Timothy James Keller
September 23, 1950
Allentown, Pennsylvania, U.S.
|Died||May 19, 2023 72) (aged|
New York City, U.S.
|Occupation(s)||Minister and author|
|Notable work||Pastor of Redeemer Presbyterian Church|
|Ordination||Presbyterian Church in America|
|Tradition or movement|
Timothy James Keller (September 23, 1950 – May 19, 2023) was an American Calvinist pastor, preacher, theologian, and Christian apologist. He was the chairman and co-founder of Redeemer City to City, which trains pastors for service around the world. He was also the founding pastor of Redeemer Presbyterian Church in New York City and the author of The New York Times bestselling books The Prodigal God: Recovering the Heart of the Christian Faith (2008),Prayer: Experiencing Awe and Intimacy with God (2014), and The Reason for God: Belief in an Age of Skepticism (2008). The prequel for the latter is Making Sense of GOD: An Invitation to the Skeptical (2016).
Timothy James Keller was born in Allentown, Pennsylvania, in 1950, to Louise A. Keller (Clemente)and William B. Keller, a television advertising manager. Keller was a graduate of Bucknell University (BA, 1972), Gordon-Conwell Theological Seminary (M.Div., 1975) and Westminster Theological Seminary, where he received his D.Min. in 1981 under the supervision of Harvie M. Conn. Although he attended the Lutheran Church in America during his upbringing, he became a Christian while at Bucknell University due to the ministry of InterVarsity Christian Fellowship. Keller later served as a staff member with InterVarsity.
Keller was ordained by the Presbyterian Church in America (PCA). Keller served as a pastor at West Hopewell Presbyterian Church in Hopewell, Virginia, for nine yearswhile also serving as director of church planting for the PCA. He also served on the faculty of Westminster Theological Seminary in Philadelphia, where he and his wife Kathy Keller were involved in urban ministry.
Despite a lack of previous experience, Keller was recruited by his denomination to start Redeemer Presbyterian Church in Manhattan in 1989 after two others had turned down the position.
In 2008, Keller published his first book since his 1989 report to his denomination on diaconal ministries, Ministries of Mercy. The book, The Reason for God , was based on common objections to the Christian faith heard during his ministry in New York City. The book reached seventh on the New York Times Nonfiction bestseller list.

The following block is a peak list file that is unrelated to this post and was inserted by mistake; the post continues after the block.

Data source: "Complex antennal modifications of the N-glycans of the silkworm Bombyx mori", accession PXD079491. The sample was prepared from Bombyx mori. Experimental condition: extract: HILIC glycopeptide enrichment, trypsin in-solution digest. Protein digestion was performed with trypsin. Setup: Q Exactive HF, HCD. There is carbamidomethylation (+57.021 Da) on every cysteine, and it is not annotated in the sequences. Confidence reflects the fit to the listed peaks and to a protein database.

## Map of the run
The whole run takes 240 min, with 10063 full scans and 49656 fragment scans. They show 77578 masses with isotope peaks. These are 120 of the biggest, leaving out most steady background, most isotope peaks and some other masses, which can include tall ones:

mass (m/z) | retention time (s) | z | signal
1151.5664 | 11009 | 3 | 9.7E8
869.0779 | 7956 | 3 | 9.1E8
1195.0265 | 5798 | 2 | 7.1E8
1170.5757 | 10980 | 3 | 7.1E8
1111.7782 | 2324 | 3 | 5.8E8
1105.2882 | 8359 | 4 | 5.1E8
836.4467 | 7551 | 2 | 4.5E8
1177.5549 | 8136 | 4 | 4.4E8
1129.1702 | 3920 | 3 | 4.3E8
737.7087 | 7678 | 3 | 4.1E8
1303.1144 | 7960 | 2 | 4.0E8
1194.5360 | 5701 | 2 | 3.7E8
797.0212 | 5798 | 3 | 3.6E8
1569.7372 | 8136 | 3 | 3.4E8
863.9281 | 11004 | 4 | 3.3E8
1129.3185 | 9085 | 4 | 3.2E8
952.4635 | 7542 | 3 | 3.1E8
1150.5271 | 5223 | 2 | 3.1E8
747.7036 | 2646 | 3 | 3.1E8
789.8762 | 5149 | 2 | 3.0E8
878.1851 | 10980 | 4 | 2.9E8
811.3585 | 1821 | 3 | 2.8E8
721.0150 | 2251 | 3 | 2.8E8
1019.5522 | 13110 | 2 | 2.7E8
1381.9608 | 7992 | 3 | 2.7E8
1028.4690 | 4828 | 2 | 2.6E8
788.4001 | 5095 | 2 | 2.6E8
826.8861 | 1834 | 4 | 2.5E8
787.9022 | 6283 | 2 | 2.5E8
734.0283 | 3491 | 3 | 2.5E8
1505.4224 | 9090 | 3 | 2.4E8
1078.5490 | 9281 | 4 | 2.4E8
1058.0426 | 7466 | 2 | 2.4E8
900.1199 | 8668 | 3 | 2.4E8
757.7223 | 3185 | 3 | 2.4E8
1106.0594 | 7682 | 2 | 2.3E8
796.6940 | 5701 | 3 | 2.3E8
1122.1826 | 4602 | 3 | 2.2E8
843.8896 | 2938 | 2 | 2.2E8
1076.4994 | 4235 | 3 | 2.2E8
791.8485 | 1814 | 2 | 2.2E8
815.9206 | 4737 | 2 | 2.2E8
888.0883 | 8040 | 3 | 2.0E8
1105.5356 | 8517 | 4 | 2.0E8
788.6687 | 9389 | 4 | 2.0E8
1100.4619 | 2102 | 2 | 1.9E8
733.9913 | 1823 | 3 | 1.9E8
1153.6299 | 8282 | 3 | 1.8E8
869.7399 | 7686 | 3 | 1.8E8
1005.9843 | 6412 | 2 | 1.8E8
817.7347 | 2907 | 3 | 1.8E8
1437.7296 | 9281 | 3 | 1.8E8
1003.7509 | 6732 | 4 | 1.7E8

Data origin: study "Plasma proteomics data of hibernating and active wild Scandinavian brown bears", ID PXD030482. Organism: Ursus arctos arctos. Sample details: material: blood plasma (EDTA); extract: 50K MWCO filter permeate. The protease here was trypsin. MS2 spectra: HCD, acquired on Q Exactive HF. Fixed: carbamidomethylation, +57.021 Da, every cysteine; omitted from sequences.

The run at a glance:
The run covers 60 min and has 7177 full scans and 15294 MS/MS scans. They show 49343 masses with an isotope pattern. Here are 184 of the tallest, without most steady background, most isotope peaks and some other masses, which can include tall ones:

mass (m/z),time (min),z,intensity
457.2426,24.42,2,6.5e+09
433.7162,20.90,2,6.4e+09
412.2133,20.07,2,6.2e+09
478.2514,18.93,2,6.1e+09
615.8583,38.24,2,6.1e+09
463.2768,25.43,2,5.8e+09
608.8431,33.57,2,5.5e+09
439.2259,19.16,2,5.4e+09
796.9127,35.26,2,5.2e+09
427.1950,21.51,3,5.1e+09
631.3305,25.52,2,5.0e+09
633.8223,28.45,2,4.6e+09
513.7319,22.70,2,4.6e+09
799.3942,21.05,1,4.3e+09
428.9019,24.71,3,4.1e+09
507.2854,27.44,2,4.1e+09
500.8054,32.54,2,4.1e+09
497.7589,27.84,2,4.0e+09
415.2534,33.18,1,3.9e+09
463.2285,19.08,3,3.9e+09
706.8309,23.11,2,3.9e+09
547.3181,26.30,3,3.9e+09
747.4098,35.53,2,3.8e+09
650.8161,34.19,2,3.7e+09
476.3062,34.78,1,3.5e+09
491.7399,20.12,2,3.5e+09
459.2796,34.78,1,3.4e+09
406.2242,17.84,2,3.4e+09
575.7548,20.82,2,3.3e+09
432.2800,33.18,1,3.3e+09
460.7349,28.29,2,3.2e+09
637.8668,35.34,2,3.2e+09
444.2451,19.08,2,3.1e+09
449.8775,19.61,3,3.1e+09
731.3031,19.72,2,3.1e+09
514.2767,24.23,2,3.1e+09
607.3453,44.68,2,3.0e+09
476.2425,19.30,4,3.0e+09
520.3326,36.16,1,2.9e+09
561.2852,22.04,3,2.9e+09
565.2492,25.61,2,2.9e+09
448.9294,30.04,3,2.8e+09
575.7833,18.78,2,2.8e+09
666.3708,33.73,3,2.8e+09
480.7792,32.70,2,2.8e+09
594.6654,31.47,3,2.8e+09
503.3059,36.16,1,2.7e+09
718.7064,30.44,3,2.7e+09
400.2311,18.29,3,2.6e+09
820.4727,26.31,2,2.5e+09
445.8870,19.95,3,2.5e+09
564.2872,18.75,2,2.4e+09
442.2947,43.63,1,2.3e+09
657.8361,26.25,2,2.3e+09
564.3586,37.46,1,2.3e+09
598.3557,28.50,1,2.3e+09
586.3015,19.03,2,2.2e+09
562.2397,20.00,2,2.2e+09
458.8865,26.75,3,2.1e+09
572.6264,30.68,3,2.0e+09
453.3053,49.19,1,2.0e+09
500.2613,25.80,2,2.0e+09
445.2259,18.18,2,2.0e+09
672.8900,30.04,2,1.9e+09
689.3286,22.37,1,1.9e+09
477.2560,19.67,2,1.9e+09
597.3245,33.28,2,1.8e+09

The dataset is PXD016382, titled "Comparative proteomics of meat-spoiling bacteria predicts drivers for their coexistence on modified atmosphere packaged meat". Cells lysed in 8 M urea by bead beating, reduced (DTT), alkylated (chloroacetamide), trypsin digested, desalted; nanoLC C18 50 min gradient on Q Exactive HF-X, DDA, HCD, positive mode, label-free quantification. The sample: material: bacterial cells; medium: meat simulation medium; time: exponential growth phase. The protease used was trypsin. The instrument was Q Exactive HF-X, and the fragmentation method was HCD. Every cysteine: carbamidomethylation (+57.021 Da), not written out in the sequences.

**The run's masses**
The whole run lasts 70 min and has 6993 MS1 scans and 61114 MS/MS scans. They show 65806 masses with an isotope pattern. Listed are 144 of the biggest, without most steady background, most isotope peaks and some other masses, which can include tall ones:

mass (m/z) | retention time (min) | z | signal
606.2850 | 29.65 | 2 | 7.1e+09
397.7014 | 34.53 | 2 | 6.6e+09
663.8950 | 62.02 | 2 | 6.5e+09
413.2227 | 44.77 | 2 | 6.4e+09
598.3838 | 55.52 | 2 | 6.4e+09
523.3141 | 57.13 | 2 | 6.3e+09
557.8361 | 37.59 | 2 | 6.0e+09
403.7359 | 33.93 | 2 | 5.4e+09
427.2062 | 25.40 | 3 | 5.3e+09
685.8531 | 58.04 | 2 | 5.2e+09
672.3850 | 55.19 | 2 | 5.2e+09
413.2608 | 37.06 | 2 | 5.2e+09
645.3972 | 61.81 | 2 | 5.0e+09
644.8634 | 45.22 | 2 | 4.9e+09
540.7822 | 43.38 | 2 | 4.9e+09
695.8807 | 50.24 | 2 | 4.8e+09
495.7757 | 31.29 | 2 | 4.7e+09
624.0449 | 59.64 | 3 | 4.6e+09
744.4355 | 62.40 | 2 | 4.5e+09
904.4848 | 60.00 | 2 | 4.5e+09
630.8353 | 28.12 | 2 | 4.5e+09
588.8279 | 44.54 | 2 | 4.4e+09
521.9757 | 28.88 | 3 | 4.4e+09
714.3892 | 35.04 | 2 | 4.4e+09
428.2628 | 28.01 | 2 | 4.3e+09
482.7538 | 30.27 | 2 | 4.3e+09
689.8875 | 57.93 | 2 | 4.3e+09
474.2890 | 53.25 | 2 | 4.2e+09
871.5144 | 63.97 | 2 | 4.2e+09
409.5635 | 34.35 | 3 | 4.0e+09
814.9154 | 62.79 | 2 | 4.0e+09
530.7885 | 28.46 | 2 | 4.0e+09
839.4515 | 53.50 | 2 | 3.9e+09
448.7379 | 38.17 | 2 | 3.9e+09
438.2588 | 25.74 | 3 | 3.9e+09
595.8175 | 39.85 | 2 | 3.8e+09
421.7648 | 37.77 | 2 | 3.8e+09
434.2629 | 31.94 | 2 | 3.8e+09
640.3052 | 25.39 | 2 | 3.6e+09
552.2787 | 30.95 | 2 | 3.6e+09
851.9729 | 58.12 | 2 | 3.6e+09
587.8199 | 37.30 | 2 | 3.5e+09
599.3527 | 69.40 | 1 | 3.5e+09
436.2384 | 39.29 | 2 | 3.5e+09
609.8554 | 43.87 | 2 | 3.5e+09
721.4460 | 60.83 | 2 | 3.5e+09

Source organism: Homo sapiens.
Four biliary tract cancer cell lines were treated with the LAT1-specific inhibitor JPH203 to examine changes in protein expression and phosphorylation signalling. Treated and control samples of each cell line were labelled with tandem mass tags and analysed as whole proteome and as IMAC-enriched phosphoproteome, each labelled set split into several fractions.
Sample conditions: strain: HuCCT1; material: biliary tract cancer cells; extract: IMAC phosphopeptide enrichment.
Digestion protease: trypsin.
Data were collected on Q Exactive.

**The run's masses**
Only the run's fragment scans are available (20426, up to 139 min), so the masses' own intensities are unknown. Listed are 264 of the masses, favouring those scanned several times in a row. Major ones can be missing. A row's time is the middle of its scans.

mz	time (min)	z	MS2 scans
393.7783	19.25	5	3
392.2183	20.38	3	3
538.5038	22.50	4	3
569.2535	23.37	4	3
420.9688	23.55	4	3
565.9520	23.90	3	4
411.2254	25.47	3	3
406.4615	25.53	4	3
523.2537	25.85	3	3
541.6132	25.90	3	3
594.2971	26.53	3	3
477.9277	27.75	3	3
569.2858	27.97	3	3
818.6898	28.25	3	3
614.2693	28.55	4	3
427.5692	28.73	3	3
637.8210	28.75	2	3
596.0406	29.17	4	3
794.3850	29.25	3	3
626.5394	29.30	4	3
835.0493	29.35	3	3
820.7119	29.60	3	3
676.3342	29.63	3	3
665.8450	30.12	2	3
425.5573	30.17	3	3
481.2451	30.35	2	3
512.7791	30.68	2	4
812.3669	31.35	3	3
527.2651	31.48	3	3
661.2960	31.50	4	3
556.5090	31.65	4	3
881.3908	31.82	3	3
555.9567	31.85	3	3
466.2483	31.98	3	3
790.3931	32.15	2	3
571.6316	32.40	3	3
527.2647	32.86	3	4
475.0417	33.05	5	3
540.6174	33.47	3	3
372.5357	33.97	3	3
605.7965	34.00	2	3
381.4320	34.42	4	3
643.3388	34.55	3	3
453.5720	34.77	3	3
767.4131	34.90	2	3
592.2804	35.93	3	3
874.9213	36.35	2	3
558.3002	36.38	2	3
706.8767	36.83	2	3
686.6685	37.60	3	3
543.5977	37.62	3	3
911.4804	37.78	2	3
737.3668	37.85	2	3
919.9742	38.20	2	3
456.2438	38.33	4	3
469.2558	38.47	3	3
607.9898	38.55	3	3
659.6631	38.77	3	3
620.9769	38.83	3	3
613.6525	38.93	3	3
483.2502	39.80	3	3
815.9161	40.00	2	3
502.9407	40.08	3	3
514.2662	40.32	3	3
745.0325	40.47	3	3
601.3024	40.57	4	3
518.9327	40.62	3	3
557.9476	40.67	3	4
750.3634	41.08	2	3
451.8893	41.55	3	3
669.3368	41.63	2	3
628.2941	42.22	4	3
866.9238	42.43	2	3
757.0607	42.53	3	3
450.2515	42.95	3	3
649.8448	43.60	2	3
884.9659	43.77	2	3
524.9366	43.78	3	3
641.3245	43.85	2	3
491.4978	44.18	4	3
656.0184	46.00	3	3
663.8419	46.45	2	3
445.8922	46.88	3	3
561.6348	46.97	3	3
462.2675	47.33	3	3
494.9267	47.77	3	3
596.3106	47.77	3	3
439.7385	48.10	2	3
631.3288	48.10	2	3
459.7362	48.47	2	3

Redeemer Presbyterian Church grew from 50 people to a total attendance of over 5,000 people each Sunday as of 2008, leading some to call Keller "the most successful Christian evangelist in the city".In 2004, Christianity Today praised Redeemer as "one of Manhattan's most vital congregations".
The church's emphasis on young urban professionals, whom Keller believed exhibit disproportionate influence over the culture and its ideas,has given the church an unusual makeup for a US megachurch. The majority of the congregation is made up of single adults; it is also over forty percent Asian-American, and has many congregants working in the arts and financial services. In his preaching, "he hardly shrinks from difficult Christian truths, [but] he sounds different from many of the shrill evangelical voices in the public sphere." Keller often critiqued both political parties and avoided taking public stances on political issues, resulting in a politically centrist church.
Redeemer Presbyterian Church has also founded Hope for New York, a non-profit organization that sends volunteers and grants to over 40 faith-based ministries serving social needs in New York City; the Center for Faith and Work, to train professionals in Christian theology; and Redeemer City to City, to train and fund pastors in New York and other cities.
Keller was a co-founder of The Gospel Coalition, a group of Reformed leaders from around the United States. His mentoring of younger church leaders, such as Scott Saulsin Nashville and Steve Chong in Sydney, increased his influence globally.
On July 1, 2017, Keller stepped down from his role as senior pastor of Redeemer Presbyterian Church. The move was part of a larger vision to shift his efforts from preaching to training the next generation of church leaders and starting new churches in global cities through Redeemer City to City.
Keller shunned the label "evangelical" because of its political and fundamentalist connotation, preferring to call himself orthodox because "he believes in the importance of personal conversion or being 'born again,' and the full authority of the Bible."He identified with Calvinist theology, although he had been critiqued by some in that tradition for his interpretation of its doctrines. He was described as a "doctrine-friendly emerging pastor".